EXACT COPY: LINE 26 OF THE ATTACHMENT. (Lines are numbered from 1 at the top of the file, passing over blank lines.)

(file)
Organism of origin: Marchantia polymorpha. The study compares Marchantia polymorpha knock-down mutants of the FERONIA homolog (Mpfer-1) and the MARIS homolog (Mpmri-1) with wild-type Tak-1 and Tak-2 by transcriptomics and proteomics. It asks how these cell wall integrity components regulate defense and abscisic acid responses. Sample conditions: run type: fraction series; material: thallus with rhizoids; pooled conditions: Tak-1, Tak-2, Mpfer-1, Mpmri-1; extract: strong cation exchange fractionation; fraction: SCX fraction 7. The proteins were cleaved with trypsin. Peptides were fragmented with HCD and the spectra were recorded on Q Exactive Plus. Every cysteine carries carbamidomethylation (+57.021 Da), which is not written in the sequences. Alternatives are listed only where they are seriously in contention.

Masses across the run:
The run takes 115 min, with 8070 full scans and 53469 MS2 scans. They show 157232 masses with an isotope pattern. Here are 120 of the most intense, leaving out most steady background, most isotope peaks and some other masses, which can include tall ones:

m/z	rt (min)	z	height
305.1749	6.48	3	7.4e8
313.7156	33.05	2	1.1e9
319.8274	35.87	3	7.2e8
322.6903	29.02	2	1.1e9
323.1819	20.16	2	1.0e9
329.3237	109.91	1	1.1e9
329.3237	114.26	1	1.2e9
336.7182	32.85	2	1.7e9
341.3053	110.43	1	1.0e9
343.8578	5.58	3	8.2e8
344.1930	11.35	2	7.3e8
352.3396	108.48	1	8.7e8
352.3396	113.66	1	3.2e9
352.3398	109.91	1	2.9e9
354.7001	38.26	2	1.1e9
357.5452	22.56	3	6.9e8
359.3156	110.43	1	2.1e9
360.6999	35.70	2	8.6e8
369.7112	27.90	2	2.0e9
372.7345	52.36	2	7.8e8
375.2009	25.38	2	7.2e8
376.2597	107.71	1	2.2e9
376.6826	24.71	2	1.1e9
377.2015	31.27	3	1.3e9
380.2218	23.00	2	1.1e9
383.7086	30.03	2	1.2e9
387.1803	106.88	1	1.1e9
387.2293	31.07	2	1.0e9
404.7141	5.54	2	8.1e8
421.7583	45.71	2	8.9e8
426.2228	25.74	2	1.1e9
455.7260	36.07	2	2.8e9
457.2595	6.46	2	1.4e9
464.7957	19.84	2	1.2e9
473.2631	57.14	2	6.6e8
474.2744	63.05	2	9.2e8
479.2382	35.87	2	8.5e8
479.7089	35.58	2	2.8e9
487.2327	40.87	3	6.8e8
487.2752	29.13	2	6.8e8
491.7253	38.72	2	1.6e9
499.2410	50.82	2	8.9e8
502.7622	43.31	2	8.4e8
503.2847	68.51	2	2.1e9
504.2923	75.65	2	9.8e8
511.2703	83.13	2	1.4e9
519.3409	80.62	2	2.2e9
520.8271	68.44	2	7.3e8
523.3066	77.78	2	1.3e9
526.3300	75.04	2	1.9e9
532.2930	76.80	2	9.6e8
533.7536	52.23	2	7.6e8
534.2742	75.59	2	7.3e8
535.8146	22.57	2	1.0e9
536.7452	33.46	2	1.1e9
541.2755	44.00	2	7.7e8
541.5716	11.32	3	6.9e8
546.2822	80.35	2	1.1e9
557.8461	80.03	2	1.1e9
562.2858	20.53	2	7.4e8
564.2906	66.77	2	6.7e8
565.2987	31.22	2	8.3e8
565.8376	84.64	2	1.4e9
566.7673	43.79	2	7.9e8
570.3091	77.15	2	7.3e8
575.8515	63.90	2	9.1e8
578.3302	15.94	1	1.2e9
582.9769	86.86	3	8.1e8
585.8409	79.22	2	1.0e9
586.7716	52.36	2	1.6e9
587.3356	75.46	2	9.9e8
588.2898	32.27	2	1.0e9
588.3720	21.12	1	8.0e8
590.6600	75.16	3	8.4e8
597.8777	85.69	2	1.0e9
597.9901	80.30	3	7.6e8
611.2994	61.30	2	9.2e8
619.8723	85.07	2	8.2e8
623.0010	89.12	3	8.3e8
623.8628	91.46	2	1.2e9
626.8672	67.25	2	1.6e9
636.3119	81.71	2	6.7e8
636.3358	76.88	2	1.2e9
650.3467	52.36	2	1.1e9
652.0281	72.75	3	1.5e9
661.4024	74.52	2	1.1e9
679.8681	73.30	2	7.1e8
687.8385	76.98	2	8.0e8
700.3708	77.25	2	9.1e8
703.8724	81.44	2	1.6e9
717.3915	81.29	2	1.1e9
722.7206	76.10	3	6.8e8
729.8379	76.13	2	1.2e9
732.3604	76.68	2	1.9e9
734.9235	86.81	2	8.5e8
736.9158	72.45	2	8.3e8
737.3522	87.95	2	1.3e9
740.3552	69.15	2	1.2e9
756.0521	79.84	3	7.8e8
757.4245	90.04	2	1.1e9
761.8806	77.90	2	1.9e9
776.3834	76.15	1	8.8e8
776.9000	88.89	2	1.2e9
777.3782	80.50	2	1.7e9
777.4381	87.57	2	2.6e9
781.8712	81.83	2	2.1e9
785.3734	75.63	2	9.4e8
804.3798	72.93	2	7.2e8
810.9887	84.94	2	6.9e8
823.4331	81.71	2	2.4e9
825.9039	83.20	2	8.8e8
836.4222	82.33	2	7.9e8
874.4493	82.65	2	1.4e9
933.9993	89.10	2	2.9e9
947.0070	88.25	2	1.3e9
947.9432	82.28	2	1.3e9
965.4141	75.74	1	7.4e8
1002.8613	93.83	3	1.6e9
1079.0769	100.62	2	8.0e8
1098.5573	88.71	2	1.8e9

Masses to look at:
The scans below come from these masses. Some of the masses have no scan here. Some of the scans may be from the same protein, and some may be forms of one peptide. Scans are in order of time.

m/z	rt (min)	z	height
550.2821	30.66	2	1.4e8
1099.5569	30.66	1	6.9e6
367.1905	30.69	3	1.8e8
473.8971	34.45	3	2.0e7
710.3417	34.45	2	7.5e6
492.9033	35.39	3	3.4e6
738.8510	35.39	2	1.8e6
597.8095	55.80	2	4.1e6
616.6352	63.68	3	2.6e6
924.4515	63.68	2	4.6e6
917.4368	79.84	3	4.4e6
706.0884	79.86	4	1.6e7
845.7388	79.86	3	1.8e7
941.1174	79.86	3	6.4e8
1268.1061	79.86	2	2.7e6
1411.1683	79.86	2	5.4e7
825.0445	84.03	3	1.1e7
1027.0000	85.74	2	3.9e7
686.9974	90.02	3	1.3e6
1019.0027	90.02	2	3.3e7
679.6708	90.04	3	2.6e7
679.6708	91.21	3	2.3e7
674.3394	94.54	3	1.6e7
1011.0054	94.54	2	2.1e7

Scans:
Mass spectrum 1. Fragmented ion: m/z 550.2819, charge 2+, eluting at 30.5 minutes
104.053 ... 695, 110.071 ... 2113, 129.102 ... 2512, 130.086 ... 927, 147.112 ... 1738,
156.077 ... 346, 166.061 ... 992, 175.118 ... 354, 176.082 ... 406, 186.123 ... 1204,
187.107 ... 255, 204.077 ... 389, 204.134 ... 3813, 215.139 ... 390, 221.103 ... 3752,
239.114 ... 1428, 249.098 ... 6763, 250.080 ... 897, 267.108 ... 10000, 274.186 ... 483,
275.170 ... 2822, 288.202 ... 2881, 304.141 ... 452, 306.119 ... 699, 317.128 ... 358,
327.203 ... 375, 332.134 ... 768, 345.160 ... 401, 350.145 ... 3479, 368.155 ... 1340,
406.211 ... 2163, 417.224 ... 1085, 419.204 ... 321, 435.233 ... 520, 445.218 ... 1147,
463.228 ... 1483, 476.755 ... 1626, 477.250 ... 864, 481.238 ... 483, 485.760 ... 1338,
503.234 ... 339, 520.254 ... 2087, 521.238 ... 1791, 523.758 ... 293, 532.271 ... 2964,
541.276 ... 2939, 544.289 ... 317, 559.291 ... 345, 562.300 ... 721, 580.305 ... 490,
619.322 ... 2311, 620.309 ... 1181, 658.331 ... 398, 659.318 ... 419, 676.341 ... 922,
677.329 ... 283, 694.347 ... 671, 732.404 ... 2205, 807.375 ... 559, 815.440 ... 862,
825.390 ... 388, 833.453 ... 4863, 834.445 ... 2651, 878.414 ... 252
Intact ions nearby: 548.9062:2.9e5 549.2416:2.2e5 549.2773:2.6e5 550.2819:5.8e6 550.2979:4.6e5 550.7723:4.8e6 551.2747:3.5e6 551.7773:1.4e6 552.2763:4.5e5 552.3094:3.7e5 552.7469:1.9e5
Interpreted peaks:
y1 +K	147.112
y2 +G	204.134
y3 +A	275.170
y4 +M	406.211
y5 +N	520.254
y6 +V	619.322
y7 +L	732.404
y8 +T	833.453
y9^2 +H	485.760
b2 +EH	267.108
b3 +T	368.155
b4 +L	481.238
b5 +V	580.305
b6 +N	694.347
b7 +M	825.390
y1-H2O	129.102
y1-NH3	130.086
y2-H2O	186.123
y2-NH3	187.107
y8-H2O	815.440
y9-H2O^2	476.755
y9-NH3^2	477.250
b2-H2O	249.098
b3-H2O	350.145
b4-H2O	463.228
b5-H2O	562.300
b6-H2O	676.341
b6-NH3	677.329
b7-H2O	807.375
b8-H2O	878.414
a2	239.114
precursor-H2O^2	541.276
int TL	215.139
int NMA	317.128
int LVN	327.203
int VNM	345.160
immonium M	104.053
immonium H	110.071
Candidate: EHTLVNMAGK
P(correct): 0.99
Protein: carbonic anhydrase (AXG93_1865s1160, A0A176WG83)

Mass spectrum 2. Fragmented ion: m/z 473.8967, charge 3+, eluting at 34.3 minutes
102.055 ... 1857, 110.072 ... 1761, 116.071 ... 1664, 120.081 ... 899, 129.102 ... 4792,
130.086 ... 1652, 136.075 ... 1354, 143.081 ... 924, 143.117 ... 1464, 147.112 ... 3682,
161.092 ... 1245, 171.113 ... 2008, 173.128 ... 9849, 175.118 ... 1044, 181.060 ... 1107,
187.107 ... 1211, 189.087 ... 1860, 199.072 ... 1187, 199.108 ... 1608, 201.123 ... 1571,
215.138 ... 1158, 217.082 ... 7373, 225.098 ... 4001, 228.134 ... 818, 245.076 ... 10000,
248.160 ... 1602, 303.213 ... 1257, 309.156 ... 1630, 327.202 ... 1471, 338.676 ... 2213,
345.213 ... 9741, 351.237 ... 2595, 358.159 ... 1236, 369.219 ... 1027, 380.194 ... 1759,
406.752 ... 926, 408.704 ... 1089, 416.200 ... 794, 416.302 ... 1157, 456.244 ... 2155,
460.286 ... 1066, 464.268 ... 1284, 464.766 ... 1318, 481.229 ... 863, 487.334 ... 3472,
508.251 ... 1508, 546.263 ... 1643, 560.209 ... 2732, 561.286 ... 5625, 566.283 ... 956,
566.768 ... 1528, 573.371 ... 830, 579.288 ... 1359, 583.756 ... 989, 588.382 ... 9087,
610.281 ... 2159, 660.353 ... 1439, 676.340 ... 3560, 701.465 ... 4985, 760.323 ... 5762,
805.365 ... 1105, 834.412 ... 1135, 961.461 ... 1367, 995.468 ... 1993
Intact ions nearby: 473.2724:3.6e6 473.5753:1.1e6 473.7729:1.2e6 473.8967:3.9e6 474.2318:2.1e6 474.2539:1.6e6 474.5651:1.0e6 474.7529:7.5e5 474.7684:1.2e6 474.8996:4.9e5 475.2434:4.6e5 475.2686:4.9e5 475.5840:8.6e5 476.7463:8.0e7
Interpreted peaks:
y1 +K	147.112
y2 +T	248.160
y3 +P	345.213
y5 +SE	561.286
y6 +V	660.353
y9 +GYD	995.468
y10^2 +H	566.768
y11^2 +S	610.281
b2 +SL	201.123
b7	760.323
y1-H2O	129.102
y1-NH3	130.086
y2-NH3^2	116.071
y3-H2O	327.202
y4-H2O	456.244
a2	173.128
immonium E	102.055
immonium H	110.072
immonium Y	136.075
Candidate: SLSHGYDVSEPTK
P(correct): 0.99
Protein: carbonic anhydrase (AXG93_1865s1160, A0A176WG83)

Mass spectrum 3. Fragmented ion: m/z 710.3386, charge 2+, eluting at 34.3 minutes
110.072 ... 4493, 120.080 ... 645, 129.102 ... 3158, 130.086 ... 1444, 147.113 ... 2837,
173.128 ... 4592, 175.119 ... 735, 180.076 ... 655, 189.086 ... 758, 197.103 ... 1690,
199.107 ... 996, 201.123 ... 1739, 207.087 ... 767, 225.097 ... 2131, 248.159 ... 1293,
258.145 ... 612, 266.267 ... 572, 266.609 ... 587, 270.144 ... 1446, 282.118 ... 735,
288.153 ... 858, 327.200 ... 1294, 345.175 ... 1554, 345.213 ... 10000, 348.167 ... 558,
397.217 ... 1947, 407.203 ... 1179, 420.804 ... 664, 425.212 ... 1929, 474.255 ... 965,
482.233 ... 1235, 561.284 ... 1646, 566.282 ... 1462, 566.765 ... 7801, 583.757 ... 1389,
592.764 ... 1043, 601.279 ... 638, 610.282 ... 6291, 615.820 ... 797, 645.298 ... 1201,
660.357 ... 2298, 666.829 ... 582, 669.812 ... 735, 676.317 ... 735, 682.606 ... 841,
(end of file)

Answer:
376.2597	107.71	1	2.2e9